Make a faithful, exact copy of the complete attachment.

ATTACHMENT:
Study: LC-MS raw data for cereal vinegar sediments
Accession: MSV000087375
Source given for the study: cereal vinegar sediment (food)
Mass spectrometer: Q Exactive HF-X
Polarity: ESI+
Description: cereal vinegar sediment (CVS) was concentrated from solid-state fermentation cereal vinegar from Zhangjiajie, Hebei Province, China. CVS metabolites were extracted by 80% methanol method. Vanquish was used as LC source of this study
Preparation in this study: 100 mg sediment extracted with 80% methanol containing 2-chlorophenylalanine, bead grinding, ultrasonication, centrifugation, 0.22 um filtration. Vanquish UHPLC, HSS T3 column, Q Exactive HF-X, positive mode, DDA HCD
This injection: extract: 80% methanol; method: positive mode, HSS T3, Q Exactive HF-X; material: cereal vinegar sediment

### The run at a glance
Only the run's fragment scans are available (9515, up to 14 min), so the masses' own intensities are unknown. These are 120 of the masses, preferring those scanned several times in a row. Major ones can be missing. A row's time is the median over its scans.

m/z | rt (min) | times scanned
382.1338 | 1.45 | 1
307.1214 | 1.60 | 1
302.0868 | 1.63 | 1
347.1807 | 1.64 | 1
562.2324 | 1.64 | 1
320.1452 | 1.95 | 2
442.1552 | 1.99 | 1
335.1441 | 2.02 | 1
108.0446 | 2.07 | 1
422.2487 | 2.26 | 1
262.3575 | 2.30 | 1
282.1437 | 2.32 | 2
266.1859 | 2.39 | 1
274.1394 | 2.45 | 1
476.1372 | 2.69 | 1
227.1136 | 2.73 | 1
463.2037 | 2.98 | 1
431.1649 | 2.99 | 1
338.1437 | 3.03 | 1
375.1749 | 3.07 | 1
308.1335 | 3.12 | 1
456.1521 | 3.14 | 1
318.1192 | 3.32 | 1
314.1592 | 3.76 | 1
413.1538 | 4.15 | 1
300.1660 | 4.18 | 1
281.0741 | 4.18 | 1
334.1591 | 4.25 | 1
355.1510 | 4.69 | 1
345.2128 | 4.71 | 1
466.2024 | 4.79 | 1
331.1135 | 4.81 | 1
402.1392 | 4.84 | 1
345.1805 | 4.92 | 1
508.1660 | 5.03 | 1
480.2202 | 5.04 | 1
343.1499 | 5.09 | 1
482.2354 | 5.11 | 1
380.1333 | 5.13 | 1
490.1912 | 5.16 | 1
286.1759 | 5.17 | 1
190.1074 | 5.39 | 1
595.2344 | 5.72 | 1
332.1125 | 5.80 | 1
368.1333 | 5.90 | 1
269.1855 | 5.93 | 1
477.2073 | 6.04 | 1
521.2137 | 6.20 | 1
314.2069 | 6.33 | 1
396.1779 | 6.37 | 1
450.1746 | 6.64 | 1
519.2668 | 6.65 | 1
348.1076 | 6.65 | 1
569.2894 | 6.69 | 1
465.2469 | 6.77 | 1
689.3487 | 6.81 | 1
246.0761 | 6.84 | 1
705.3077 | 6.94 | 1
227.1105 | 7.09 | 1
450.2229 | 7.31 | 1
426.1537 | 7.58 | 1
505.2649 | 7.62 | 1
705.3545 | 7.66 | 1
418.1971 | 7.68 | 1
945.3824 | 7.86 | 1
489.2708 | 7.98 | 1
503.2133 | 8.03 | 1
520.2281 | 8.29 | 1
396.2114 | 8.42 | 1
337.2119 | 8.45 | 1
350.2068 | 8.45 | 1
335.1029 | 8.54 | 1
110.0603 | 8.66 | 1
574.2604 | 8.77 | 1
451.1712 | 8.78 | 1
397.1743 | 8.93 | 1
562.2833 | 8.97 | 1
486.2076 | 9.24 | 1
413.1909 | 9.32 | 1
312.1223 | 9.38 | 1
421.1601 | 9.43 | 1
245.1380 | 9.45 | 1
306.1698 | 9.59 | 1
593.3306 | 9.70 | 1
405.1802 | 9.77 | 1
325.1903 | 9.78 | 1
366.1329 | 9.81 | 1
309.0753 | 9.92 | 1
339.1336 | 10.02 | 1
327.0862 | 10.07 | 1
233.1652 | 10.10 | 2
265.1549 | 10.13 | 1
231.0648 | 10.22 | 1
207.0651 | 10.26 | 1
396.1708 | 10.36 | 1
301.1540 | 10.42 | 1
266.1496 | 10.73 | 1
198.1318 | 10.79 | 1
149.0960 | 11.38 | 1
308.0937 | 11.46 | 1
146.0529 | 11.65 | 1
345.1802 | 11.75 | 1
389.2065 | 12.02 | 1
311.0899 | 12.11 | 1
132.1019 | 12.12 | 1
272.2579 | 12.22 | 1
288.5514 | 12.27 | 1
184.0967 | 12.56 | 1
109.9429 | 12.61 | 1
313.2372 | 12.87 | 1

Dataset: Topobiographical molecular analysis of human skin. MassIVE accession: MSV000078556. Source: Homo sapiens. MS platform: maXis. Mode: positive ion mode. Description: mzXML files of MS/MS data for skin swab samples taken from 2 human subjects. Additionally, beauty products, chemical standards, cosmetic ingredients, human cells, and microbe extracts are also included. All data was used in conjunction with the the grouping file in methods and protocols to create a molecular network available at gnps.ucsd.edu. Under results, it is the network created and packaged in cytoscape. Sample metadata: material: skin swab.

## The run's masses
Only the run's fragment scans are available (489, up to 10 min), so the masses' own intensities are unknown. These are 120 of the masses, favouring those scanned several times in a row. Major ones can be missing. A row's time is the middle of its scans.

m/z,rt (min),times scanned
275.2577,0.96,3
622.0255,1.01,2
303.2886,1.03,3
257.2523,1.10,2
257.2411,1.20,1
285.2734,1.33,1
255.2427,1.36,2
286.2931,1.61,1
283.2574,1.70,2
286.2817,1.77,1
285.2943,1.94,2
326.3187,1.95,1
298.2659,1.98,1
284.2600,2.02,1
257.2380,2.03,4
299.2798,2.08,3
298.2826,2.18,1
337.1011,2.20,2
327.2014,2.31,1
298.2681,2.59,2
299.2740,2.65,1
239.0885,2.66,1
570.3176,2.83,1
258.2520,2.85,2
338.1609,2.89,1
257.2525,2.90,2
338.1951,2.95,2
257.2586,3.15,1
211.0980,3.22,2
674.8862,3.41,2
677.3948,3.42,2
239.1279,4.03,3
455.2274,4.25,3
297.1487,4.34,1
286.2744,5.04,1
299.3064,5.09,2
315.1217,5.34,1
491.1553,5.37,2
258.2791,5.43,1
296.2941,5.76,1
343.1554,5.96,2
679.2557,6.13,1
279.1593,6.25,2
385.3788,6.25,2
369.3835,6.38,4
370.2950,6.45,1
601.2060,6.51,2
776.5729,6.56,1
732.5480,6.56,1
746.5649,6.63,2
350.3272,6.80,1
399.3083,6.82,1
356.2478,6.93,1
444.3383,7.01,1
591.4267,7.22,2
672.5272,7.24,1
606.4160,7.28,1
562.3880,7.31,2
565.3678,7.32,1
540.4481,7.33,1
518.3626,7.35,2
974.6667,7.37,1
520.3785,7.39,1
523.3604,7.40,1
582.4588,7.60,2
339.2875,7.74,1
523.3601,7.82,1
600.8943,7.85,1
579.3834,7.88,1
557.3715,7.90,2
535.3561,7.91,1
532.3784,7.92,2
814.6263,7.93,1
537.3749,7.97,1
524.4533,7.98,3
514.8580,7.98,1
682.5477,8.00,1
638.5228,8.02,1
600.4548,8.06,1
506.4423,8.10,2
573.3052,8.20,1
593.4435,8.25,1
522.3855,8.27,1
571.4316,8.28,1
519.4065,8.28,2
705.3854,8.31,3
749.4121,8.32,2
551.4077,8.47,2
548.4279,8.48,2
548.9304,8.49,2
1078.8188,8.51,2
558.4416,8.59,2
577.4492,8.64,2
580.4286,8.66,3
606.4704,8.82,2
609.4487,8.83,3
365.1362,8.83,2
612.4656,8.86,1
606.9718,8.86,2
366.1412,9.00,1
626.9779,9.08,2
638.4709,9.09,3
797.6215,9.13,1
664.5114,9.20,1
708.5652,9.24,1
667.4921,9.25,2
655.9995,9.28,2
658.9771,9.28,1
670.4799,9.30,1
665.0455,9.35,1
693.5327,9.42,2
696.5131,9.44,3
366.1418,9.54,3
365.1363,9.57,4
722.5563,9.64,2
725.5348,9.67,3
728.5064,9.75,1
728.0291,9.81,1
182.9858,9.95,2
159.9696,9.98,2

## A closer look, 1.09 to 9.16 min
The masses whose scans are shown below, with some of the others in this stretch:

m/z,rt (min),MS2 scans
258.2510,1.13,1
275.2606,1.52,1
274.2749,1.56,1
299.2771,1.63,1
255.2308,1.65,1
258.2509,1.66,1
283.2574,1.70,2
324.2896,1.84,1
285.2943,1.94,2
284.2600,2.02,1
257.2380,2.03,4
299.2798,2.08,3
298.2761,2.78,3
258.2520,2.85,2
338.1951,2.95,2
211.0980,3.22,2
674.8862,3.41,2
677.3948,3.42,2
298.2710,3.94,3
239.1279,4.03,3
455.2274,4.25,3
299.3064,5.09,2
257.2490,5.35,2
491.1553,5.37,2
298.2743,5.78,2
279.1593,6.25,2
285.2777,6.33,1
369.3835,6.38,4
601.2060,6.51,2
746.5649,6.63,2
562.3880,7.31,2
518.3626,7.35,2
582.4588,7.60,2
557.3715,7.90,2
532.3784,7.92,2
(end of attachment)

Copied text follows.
Study: LC-MS raw data for cereal vinegar sediments
Accession: MSV000087375
Source given for the study: cereal vinegar sediment (food)
Mass spectrometer: Q Exactive HF-X
Polarity: ESI+
Description: cereal vinegar sediment (CVS) was concentrated from solid-state fermentation cereal vinegar from Zhangjiajie, Hebei Province, China. CVS metabolites were extracted by 80% methanol method. Vanquish was used as LC source of this study
Preparation in this study: 100 mg sediment extracted with 80% methanol containing 2-chlorophenylalanine, bead grinding, ultrasonication, centrifugation, 0.22 um filtration. Vanquish UHPLC, HSS T3 column, Q Exactive HF-X, positive mode, DDA HCD
This injection: extract: 80% methanol; method: positive mode, HSS T3, Q Exactive HF-X; material: cereal vinegar sediment

### The run at a glance
Only the run's fragment scans are available (9515, up to 14 min), so the masses' own intensities are unknown. These are 120 of the masses, preferring those scanned several times in a row. Major ones can be missing. A row's time is the median over its scans.

m/z | rt (min) | times scanned
382.1338 | 1.45 | 1
307.1214 | 1.60 | 1
302.0868 | 1.63 | 1
347.1807 | 1.64 | 1
562.2324 | 1.64 | 1
320.1452 | 1.95 | 2
442.1552 | 1.99 | 1
335.1441 | 2.02 | 1
108.0446 | 2.07 | 1
422.2487 | 2.26 | 1
262.3575 | 2.30 | 1
282.1437 | 2.32 | 2
266.1859 | 2.39 | 1
274.1394 | 2.45 | 1
476.1372 | 2.69 | 1
227.1136 | 2.73 | 1
463.2037 | 2.98 | 1
431.1649 | 2.99 | 1
338.1437 | 3.03 | 1
375.1749 | 3.07 | 1
308.1335 | 3.12 | 1
456.1521 | 3.14 | 1
318.1192 | 3.32 | 1
314.1592 | 3.76 | 1
413.1538 | 4.15 | 1
300.1660 | 4.18 | 1
281.0741 | 4.18 | 1
334.1591 | 4.25 | 1
355.1510 | 4.69 | 1
345.2128 | 4.71 | 1
466.2024 | 4.79 | 1
331.1135 | 4.81 | 1
402.1392 | 4.84 | 1
345.1805 | 4.92 | 1
508.1660 | 5.03 | 1
480.2202 | 5.04 | 1
343.1499 | 5.09 | 1
482.2354 | 5.11 | 1
380.1333 | 5.13 | 1
490.1912 | 5.16 | 1
286.1759 | 5.17 | 1
190.1074 | 5.39 | 1
595.2344 | 5.72 | 1
332.1125 | 5.80 | 1
368.1333 | 5.90 | 1
269.1855 | 5.93 | 1
477.2073 | 6.04 | 1
521.2137 | 6.20 | 1
314.2069 | 6.33 | 1
396.1779 | 6.37 | 1
450.1746 | 6.64 | 1
519.2668 | 6.65 | 1
348.1076 | 6.65 | 1
569.2894 | 6.69 | 1
465.2469 | 6.77 | 1
689.3487 | 6.81 | 1
246.0761 | 6.84 | 1
705.3077 | 6.94 | 1
227.1105 | 7.09 | 1
450.2229 | 7.31 | 1
426.1537 | 7.58 | 1
505.2649 | 7.62 | 1
705.3545 | 7.66 | 1
418.1971 | 7.68 | 1
945.3824 | 7.86 | 1
489.2708 | 7.98 | 1
503.2133 | 8.03 | 1
520.2281 | 8.29 | 1
396.2114 | 8.42 | 1
337.2119 | 8.45 | 1
350.2068 | 8.45 | 1
335.1029 | 8.54 | 1
110.0603 | 8.66 | 1
574.2604 | 8.77 | 1
451.1712 | 8.78 | 1
397.1743 | 8.93 | 1
562.2833 | 8.97 | 1
486.2076 | 9.24 | 1
413.1909 | 9.32 | 1
312.1223 | 9.38 | 1
421.1601 | 9.43 | 1
245.1380 | 9.45 | 1
306.1698 | 9.59 | 1
593.3306 | 9.70 | 1
405.1802 | 9.77 | 1
325.1903 | 9.78 | 1
366.1329 | 9.81 | 1
309.0753 | 9.92 | 1
339.1336 | 10.02 | 1
327.0862 | 10.07 | 1
233.1652 | 10.10 | 2
265.1549 | 10.13 | 1
231.0648 | 10.22 | 1
207.0651 | 10.26 | 1
396.1708 | 10.36 | 1
301.1540 | 10.42 | 1
266.1496 | 10.73 | 1
198.1318 | 10.79 | 1
149.0960 | 11.38 | 1
308.0937 | 11.46 | 1
146.0529 | 11.65 | 1
345.1802 | 11.75 | 1
389.2065 | 12.02 | 1
311.0899 | 12.11 | 1
132.1019 | 12.12 | 1
272.2579 | 12.22 | 1
288.5514 | 12.27 | 1
184.0967 | 12.56 | 1
109.9429 | 12.61 | 1
313.2372 | 12.87 | 1

Dataset: Topobiographical molecular analysis of human skin. MassIVE accession: MSV000078556. Source: Homo sapiens. MS platform: maXis. Mode: positive ion mode. Description: mzXML files of MS/MS data for skin swab samples taken from 2 human subjects. Additionally, beauty products, chemical standards, cosmetic ingredients, human cells, and microbe extracts are also included. All data was used in conjunction with the the grouping file in methods and protocols to create a molecular network available at gnps.ucsd.edu. Under results, it is the network created and packaged in cytoscape. Sample metadata: material: skin swab.

## The run's masses
Only the run's fragment scans are available (489, up to 10 min), so the masses' own intensities are unknown. These are 120 of the masses, favouring those scanned several times in a row. Major ones can be missing. A row's time is the middle of its scans.

m/z,rt (min),times scanned
275.2577,0.96,3
622.0255,1.01,2
303.2886,1.03,3
257.2523,1.10,2
257.2411,1.20,1
285.2734,1.33,1
255.2427,1.36,2
286.2931,1.61,1
283.2574,1.70,2
286.2817,1.77,1
285.2943,1.94,2
326.3187,1.95,1
298.2659,1.98,1
284.2600,2.02,1
257.2380,2.03,4
299.2798,2.08,3
298.2826,2.18,1
337.1011,2.20,2
327.2014,2.31,1
298.2681,2.59,2
299.2740,2.65,1
239.0885,2.66,1
570.3176,2.83,1
258.2520,2.85,2
338.1609,2.89,1
257.2525,2.90,2
338.1951,2.95,2
257.2586,3.15,1
211.0980,3.22,2
674.8862,3.41,2
677.3948,3.42,2
239.1279,4.03,3
455.2274,4.25,3
297.1487,4.34,1
286.2744,5.04,1
299.3064,5.09,2
315.1217,5.34,1
491.1553,5.37,2
258.2791,5.43,1
296.2941,5.76,1
343.1554,5.96,2
679.2557,6.13,1
279.1593,6.25,2
385.3788,6.25,2
369.3835,6.38,4
370.2950,6.45,1
601.2060,6.51,2
776.5729,6.56,1
732.5480,6.56,1
746.5649,6.63,2
350.3272,6.80,1
399.3083,6.82,1
356.2478,6.93,1
444.3383,7.01,1
591.4267,7.22,2
672.5272,7.24,1
606.4160,7.28,1
562.3880,7.31,2
565.3678,7.32,1
540.4481,7.33,1
518.3626,7.35,2
974.6667,7.37,1
520.3785,7.39,1
523.3604,7.40,1
582.4588,7.60,2
339.2875,7.74,1
523.3601,7.82,1
600.8943,7.85,1
579.3834,7.88,1
557.3715,7.90,2
535.3561,7.91,1
532.3784,7.92,2
814.6263,7.93,1
537.3749,7.97,1
524.4533,7.98,3
514.8580,7.98,1
682.5477,8.00,1
638.5228,8.02,1
600.4548,8.06,1
506.4423,8.10,2
573.3052,8.20,1
593.4435,8.25,1
522.3855,8.27,1
571.4316,8.28,1
519.4065,8.28,2
705.3854,8.31,3
749.4121,8.32,2
551.4077,8.47,2
548.4279,8.48,2
548.9304,8.49,2
1078.8188,8.51,2
558.4416,8.59,2
577.4492,8.64,2
580.4286,8.66,3
606.4704,8.82,2
609.4487,8.83,3
365.1362,8.83,2
612.4656,8.86,1
606.9718,8.86,2
366.1412,9.00,1
626.9779,9.08,2
638.4709,9.09,3
797.6215,9.13,1
664.5114,9.20,1
708.5652,9.24,1
667.4921,9.25,2
655.9995,9.28,2
658.9771,9.28,1
670.4799,9.30,1
665.0455,9.35,1
693.5327,9.42,2
696.5131,9.44,3
366.1418,9.54,3
365.1363,9.57,4
722.5563,9.64,2
725.5348,9.67,3
728.5064,9.75,1
728.0291,9.81,1
182.9858,9.95,2
159.9696,9.98,2

## A closer look, 1.09 to 9.16 min
The masses whose scans are shown below, with some of the others in this stretch:

m/z,rt (min),MS2 scans
258.2510,1.13,1
275.2606,1.52,1
274.2749,1.56,1
299.2771,1.63,1
255.2308,1.65,1
258.2509,1.66,1
283.2574,1.70,2
324.2896,1.84,1
285.2943,1.94,2
284.2600,2.02,1
257.2380,2.03,4
299.2798,2.08,3
298.2761,2.78,3
258.2520,2.85,2
338.1951,2.95,2
211.0980,3.22,2
674.8862,3.41,2
677.3948,3.42,2
298.2710,3.94,3
239.1279,4.03,3
455.2274,4.25,3
299.3064,5.09,2
257.2490,5.35,2
491.1553,5.37,2
298.2743,5.78,2
279.1593,6.25,2
285.2777,6.33,1
369.3835,6.38,4
601.2060,6.51,2
746.5649,6.63,2
562.3880,7.31,2
518.3626,7.35,2
582.4588,7.60,2
557.3715,7.90,2
532.3784,7.92,2